Yearly Tax on Investment Gains of Ultrarich, Now Largely Untaxed, Will Raise $360 Billion
Sticking to his winning 2020 campaign pledge to more fairly tax the rich and corporations, President Biden plans to use a billionaires income tax to help fund his proposed federal budget for next year, according to a fact sheet released on Saturday and numerous media stories. The new levy would largely end the scandal of billionaires going tax-free for years on end and raise $360 billion over 10 years from those with wealth of at least $100 million—the richest 0.01% of taxpayers, or about 20,000 families.
Biden’s Billionaires Minimum Income Tax would treat annual gains in stocks and other assets as income subject to federal income taxes, just like workers pay taxes on their paychecks each year. Currently, such gains are only taxed if the underlying assets are sold by the original owner. The gains disappear entirely for tax purposes when wealth is inherited. This would be a major improvement to our tax system, which currently allows the wealthy to accumulate huge amounts of assets—their wealth—tax free while average Americans pay the taxes they owe year after year.
Billionaires are more than capable of paying the tax. During the first two years of the pandemic, their total net worth shot up by $1.7 trillion, or 57%—to $4.6 trillion, according to Forbes data analyzed by Americans for Tax Fairness. Much of that gain will never be taxed because billionaires don’t need to sell their assets—“realize their gains”—living instead on cheap loans borrowed against their rising fortunes.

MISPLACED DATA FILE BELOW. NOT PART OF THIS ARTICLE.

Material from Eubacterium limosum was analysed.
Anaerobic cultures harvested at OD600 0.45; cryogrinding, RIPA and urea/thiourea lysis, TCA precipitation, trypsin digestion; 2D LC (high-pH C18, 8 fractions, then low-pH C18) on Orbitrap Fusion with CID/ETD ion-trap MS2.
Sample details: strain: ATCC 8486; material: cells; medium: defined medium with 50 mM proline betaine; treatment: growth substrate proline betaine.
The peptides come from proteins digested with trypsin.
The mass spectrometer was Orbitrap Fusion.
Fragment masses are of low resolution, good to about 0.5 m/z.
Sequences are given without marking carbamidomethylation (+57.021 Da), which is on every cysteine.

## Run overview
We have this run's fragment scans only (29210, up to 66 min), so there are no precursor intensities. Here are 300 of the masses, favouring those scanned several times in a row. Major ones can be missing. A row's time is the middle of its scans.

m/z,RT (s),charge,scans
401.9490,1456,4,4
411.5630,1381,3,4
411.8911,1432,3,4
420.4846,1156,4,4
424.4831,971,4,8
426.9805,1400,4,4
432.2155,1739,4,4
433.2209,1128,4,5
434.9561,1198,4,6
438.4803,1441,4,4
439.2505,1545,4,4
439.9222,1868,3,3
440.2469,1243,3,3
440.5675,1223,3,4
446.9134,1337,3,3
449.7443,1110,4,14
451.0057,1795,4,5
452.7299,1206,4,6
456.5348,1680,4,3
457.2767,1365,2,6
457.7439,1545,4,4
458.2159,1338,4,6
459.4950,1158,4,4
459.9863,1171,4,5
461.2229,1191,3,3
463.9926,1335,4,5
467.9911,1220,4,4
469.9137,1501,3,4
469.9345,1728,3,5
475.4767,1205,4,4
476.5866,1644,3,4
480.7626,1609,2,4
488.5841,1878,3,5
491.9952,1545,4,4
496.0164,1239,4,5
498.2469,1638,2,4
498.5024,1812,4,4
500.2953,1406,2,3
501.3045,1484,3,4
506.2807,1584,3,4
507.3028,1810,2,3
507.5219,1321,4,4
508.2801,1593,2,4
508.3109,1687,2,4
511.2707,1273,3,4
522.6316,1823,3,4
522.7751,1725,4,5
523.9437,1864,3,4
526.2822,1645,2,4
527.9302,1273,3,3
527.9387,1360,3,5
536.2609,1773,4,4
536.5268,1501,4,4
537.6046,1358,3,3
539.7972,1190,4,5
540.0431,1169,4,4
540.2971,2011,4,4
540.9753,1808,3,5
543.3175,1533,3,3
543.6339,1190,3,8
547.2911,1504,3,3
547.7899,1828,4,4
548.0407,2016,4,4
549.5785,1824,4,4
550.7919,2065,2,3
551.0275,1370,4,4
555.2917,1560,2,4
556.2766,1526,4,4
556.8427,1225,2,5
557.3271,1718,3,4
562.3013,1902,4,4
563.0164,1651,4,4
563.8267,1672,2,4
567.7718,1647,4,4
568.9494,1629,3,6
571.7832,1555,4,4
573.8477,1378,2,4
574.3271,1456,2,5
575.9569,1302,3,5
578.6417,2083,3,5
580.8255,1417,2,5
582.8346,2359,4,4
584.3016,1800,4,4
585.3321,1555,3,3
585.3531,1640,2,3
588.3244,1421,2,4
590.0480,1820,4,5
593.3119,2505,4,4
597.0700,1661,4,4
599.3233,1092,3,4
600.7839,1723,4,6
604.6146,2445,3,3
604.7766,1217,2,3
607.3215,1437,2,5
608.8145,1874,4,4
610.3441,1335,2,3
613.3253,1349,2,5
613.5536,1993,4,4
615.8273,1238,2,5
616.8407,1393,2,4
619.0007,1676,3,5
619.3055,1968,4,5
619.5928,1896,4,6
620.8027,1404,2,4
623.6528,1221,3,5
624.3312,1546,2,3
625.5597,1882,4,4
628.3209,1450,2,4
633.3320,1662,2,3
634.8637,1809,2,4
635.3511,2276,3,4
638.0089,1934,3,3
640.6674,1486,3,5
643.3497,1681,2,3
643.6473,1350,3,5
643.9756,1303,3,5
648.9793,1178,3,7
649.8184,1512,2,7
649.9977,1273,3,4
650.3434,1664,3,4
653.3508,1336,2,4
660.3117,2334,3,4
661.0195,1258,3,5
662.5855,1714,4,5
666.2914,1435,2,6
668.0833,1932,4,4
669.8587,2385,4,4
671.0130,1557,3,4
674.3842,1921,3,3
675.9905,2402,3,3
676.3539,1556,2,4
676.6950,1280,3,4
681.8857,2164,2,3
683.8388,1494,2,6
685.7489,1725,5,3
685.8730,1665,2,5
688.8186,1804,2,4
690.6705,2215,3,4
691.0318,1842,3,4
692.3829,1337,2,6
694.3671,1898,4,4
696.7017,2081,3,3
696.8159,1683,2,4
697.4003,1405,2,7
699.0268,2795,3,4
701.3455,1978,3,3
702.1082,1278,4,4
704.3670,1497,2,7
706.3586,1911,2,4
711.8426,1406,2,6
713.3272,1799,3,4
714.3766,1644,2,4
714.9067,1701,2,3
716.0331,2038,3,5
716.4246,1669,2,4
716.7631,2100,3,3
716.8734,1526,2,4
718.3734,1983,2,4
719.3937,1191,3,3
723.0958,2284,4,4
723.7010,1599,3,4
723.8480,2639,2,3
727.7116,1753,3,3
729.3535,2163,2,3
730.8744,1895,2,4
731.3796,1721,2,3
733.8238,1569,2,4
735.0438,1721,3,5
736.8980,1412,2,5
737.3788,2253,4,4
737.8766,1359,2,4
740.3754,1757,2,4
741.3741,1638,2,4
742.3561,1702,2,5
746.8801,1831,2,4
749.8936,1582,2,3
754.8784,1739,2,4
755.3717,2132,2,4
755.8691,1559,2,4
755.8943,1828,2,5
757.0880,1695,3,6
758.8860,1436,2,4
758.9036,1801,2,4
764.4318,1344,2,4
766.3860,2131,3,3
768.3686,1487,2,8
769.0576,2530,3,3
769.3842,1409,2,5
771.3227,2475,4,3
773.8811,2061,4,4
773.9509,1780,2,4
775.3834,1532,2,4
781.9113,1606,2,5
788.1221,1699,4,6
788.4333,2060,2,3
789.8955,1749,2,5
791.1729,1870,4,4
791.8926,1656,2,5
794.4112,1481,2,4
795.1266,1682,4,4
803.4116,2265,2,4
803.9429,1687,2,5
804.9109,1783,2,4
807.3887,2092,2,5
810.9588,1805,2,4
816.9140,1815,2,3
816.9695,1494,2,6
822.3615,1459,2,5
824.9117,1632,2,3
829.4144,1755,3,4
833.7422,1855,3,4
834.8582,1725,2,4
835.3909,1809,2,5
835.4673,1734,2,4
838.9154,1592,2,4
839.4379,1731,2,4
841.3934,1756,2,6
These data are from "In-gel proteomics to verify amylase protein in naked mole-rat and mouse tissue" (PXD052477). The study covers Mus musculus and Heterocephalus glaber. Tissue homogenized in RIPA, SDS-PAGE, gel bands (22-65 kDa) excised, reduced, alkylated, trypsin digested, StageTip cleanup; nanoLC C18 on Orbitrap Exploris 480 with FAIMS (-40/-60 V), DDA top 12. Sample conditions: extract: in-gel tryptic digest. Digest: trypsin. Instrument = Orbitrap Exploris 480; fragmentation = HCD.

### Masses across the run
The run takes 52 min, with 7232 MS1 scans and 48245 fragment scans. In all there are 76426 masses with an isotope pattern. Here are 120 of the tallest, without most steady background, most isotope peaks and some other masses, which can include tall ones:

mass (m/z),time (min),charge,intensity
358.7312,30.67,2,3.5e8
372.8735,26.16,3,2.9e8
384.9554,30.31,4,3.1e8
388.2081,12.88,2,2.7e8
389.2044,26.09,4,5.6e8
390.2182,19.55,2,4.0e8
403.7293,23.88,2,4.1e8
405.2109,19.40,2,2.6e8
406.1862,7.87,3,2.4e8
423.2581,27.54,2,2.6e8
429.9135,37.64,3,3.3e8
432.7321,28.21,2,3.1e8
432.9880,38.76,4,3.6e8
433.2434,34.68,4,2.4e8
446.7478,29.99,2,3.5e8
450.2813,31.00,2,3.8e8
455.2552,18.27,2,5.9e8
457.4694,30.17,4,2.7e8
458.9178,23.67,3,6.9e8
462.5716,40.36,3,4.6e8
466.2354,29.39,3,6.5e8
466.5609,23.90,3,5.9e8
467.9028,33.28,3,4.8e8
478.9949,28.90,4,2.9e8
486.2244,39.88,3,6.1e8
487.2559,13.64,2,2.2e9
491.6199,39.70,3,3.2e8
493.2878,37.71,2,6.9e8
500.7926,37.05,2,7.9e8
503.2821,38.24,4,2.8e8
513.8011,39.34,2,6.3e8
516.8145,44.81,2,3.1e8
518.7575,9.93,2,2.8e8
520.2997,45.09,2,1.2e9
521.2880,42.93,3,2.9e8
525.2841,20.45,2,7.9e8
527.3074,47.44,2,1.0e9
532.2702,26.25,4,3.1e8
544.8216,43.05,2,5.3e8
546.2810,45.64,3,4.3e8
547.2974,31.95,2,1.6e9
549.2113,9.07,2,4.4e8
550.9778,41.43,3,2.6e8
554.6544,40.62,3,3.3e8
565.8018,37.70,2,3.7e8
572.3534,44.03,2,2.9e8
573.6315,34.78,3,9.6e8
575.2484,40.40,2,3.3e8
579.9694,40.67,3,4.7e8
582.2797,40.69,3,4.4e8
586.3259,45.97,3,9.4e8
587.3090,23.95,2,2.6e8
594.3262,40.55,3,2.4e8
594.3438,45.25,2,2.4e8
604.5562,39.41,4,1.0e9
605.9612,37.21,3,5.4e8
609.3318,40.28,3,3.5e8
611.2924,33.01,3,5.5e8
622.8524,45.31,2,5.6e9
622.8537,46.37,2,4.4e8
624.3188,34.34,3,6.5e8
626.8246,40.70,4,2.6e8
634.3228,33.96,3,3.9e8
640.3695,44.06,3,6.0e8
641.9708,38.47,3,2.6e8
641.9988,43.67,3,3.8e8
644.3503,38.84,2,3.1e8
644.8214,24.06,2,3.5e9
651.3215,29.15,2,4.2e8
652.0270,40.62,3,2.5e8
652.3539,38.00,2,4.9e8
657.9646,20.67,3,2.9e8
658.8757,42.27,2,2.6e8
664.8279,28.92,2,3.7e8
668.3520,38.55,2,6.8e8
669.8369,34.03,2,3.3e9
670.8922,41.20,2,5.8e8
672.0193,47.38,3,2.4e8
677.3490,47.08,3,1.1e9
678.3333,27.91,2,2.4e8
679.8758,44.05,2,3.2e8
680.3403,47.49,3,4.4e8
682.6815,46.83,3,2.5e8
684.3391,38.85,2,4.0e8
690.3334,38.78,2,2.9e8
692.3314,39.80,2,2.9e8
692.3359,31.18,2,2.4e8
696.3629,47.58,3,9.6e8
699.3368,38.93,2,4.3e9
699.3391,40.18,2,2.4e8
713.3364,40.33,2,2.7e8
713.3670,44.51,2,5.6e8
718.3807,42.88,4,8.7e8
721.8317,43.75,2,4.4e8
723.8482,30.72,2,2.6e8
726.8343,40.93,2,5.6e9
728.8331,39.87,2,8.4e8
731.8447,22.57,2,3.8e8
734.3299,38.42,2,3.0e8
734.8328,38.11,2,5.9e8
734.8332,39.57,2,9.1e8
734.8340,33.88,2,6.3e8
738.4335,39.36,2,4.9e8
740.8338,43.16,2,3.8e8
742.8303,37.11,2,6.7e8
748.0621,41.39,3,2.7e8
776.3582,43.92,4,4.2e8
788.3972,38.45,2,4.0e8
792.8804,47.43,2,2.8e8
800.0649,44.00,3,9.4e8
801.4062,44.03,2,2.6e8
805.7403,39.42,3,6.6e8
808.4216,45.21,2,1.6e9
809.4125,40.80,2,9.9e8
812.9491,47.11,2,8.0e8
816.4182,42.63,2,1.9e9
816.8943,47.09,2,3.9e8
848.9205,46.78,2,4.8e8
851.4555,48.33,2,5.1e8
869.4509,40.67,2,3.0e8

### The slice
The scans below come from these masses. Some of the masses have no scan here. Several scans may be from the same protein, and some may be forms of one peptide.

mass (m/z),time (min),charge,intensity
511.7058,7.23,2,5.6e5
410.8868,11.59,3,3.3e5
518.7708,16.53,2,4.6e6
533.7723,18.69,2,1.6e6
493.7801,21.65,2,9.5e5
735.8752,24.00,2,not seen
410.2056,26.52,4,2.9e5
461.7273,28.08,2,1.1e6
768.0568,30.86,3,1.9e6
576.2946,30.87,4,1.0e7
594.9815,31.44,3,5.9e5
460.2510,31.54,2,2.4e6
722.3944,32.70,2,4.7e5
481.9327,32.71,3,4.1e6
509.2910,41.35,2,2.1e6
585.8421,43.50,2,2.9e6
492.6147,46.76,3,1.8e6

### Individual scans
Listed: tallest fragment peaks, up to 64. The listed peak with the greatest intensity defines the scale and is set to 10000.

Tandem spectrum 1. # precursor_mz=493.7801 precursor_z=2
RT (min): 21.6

“In a tax system full of special favors for the wealthy, none is more outrageous than the ability of billionaires with skyrocketing fortunes to go tax free year after year or pay much less than they should owe,” said Frank Clemente, executive director of Americans for Tax Fairness. “President Biden’s Billionaires Income Tax takes a historic step to bringing us closer to a single system in which the ultrawealthy start paying taxes each year on their wealth gains the way workers pay taxes on their paychecks.”
A similar tax, the Billionaires Income Tax, was proposed last year by Sen. Ron Wyden (D-OR), chairman of the Senate’s tax-writing committee. His version would raise nearly $557 billion from the country’s roughly 700 billionaires. ATF has prepared a fact sheet comparing the Biden and Wyden proposals along with talking points on a billionaires income tax. A more detailed draft side-by-side analysis of the two plans is here. ATF maintains many other resources about Wyden’s tax and the need for a Billionaires Income Tax here.
A Billionaires Income Tax has been endorsed by 105 national organizations, 219 economists and law professors, and more than 250 millionaires.